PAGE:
After several years of teaching adults in colleges and in the community, I’ve got some young ‘uns, this time. There are of course loads of complicated relationship nuances to navigate when teaching adults, especially ones who are not 100 per cent sold on being there. It’s not, as some who’ve clearly never taught in that area sometimes assume, a smart-casual gathering, akin to the ending of a Nigella cooking programme.
Y’know, the bit where they’re all chortling round her garden furniture, while she’s faffing about in the background with a squid. That said, after approximately 15 seconds shut in a room with a sea of teenagers I remembered that teaching the youth is indeed a different kettle of fish.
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Paid my dues
In the years before I was gifted with grown-ups to teach, I’d done a seven-year stretch with 16- to 18-year-olds, so I assumed it would be like riding a bike – a bike that might tell you to fuck off. But I’ve paid my dues and so knew what to expect. I tweeted about it, explaining that I was hoping for initially hostile groups that can be won round easily. For ego purposes.
Most of us will know the feeling when a student softens and finally gets involved with the group, after initially sloping in with a face like a bulldog licking piss off a nettle. It’s a little bit of a relief that you won’t have to be on your guard, constantly assessing the spiking tension in the room so as to meet it with the right "behaviour management" response, and a little bit of pride that you might know what you’re doing, after all.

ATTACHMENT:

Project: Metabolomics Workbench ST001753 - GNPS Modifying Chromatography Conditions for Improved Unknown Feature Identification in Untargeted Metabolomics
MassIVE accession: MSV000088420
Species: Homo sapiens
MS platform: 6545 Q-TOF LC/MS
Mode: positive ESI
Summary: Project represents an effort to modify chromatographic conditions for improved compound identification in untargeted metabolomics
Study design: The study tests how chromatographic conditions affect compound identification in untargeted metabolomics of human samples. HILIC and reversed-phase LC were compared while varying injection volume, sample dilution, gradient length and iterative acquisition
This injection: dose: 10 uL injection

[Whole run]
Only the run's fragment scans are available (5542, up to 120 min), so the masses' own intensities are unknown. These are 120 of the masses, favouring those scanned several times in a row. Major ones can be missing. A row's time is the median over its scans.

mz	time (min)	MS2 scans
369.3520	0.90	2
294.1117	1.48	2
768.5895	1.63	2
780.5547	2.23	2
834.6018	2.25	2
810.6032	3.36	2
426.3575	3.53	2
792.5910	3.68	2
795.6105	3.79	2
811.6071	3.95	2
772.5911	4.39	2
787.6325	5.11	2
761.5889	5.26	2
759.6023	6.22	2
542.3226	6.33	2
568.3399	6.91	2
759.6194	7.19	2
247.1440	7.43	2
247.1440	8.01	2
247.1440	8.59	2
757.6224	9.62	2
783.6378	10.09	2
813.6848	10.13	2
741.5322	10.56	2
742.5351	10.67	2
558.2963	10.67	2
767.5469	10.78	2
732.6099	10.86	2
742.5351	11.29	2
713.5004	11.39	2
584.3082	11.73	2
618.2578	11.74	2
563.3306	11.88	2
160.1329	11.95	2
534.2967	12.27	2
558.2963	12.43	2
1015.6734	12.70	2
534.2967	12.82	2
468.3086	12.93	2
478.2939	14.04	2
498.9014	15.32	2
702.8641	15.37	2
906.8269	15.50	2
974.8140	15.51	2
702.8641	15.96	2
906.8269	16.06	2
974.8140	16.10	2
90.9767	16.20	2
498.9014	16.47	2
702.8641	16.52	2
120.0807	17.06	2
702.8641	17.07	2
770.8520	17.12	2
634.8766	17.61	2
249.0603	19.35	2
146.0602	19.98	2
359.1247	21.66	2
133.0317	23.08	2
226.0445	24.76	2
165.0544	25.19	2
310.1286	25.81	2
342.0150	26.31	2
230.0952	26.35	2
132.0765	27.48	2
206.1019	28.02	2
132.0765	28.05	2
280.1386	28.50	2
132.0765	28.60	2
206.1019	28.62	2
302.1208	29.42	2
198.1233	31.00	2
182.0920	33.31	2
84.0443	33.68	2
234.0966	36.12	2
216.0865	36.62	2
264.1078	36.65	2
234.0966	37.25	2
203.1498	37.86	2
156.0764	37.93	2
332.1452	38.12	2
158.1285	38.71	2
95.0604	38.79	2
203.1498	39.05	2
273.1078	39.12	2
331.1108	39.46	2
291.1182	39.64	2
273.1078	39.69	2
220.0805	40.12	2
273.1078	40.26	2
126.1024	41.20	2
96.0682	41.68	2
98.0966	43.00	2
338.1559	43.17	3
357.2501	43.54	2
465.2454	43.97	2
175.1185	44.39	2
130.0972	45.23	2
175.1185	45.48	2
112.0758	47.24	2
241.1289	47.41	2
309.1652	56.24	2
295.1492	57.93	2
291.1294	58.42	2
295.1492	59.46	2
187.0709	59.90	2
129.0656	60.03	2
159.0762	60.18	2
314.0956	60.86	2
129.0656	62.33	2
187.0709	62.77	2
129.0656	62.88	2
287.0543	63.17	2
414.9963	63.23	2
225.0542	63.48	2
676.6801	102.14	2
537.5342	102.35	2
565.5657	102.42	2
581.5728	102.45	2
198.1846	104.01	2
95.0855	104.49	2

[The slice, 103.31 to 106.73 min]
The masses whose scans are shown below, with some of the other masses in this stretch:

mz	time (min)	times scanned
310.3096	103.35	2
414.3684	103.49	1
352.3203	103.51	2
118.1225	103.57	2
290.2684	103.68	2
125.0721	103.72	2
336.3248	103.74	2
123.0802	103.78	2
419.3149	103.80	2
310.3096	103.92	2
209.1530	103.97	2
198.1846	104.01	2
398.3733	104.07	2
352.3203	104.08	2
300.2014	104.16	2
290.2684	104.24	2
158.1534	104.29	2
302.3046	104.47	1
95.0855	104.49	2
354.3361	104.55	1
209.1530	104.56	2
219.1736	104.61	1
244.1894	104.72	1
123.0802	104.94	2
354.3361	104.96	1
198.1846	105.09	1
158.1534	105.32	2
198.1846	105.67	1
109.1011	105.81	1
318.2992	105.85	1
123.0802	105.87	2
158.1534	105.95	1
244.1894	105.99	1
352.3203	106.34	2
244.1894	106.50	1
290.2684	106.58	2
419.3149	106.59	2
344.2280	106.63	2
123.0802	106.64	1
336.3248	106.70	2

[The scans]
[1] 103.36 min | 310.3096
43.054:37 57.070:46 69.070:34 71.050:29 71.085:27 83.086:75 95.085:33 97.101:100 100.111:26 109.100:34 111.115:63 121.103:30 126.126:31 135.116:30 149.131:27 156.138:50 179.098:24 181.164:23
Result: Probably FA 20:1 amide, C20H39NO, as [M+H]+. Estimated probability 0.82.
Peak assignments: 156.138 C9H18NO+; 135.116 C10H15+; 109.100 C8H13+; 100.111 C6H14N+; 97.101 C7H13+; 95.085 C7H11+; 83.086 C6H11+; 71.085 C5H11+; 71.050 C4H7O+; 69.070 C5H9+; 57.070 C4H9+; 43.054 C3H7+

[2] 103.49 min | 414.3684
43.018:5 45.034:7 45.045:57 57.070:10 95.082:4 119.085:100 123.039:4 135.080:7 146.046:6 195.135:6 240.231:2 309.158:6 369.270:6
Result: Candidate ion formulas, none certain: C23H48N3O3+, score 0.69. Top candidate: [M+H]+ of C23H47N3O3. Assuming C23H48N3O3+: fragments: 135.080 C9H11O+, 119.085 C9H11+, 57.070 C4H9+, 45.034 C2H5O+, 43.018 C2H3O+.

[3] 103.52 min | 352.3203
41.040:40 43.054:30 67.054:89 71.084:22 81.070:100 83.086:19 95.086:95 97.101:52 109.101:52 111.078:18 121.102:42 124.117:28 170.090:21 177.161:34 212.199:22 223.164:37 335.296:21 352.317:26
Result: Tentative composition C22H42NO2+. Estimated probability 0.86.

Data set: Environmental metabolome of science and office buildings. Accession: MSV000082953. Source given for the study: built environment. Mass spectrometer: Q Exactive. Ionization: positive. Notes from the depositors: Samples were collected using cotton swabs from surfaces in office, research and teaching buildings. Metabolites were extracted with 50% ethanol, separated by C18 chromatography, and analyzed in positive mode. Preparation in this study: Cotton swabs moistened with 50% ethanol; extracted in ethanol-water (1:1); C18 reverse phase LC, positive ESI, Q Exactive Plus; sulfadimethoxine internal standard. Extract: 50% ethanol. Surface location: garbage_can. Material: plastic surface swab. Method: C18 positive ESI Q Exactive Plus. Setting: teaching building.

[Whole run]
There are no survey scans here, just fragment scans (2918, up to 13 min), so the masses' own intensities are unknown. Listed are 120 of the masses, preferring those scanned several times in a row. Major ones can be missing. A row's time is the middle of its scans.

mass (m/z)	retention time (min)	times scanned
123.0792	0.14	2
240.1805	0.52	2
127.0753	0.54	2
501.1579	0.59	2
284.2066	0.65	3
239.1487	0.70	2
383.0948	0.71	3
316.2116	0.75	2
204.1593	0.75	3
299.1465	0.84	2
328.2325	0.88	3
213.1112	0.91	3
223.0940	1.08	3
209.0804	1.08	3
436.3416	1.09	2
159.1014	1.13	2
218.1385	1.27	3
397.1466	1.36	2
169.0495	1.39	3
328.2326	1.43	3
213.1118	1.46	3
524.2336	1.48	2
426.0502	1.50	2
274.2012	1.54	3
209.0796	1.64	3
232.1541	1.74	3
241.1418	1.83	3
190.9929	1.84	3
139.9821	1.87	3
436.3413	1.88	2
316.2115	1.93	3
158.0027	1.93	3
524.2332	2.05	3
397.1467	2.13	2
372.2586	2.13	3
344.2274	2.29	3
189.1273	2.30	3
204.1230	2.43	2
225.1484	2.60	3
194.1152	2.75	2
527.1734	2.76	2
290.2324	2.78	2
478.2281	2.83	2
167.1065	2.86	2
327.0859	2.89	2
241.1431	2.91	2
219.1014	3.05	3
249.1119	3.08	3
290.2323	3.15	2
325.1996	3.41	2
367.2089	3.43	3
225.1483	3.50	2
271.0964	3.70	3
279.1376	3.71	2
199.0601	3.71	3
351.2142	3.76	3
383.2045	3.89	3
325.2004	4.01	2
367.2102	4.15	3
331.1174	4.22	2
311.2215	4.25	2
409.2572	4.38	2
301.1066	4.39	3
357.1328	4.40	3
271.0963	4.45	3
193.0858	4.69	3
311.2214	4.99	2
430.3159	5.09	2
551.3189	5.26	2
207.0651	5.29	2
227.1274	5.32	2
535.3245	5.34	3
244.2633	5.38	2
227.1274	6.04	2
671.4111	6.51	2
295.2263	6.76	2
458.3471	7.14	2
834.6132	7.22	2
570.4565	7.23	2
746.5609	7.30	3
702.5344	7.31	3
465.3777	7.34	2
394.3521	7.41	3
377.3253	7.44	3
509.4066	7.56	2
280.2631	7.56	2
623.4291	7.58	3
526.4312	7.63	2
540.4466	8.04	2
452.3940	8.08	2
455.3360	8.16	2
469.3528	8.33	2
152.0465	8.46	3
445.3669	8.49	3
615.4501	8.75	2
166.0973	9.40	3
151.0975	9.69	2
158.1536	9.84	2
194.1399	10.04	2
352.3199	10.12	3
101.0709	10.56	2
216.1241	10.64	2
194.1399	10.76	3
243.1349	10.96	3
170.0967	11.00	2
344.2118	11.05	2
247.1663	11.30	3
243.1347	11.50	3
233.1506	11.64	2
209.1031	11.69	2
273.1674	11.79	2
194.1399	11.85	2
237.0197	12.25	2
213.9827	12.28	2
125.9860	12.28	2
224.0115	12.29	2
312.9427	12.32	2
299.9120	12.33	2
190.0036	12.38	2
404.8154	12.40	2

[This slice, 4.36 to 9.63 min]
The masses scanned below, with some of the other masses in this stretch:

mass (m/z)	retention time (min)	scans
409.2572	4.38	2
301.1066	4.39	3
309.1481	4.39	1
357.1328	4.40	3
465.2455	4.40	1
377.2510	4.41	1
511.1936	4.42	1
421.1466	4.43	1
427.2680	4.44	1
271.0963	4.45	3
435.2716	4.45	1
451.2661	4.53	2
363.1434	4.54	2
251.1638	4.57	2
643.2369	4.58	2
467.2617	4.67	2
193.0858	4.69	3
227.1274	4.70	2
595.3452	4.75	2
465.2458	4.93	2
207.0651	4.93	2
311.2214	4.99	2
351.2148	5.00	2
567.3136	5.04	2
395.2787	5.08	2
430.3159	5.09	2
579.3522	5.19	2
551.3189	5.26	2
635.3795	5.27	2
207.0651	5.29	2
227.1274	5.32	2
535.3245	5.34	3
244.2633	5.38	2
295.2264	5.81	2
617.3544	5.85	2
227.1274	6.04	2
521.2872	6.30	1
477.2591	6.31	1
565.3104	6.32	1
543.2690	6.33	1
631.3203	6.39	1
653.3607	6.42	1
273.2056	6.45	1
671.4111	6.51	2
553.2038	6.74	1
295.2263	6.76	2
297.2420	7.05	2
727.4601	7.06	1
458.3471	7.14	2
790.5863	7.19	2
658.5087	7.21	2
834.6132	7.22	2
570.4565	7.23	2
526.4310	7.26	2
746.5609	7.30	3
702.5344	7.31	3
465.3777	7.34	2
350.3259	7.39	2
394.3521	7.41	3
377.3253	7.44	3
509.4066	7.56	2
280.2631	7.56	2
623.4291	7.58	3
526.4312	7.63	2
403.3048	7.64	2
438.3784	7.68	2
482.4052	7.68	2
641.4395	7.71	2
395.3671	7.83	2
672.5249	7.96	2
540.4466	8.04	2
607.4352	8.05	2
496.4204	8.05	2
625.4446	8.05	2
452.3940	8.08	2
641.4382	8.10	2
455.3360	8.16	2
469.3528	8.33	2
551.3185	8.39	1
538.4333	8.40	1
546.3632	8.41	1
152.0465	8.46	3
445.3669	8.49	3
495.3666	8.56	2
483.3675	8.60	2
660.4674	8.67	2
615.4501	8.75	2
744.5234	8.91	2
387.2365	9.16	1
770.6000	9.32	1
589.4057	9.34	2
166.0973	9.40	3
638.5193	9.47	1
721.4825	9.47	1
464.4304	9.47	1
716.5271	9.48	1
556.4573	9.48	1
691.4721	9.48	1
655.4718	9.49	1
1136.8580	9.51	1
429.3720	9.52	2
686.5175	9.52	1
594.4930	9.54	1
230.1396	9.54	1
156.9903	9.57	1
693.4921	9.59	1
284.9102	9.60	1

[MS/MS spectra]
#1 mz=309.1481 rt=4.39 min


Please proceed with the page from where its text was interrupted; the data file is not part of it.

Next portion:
My favourite reply to the tweet was a pithy pastiche of tricky teammates:
In order to support my colleagues, I like to spend time swanning around staff areas talking about how difficult/ hostile groups are absolutely fine for me.— Glasgow Clyde Nat 5 and Highers (@clyde_nat) September 24, 2019
It really made me laugh. Because we’ve all met someone who does that. How does that sort of comment ever help the teacher who’s having a hard time? In one of my worst starts to a new term at a new college (I’ve worked in lots of colleges in my region) was when I actually witnessed it happening. I wasn’t the one who they behaved for though.
Bloody hard work
I had been bequeathed a group of entry-level car mechanics who I would definitely place on my "full of fun" register behaviour-wise (by which I mean "bloody hard work"). They pushed every boundary possible and I used every trick in the book to get them on side and get on with it. Every session throughout the year was a struggle. Except for the times when my apprentice lecturer joined me. Ooooh yes. For her, they were perfect.
I quietly seethed at the whole change in behaviour and had to tell myself not to secretly loathe her for reasons of jealousy. Don’t get me wrong. I was livid with jealousy. She was a lovely woman, a former admin assistant, brand new to teaching and bloody brilliant at it. They respected her, they were a bit scared of her, and they worked hard to get her approval. They didn’t give a shit about mine.
It was a difficult year and a big ol’ boot to the confidence, but I had to remind myself constantly that it didn’t matter whether they liked me or not, so long I liked them, supported them, taught them to the best of my ability and got them through their exams. Which I did.
Luckily, I’m flying solo this year, so don’t have any colleagues in my class to accidentally undermine me with their superior teaching skills.
Sarah Simons works in colleges and adult community education in the East Midlands and is the director of UKFEchat. She tweets @MrsSarahSimons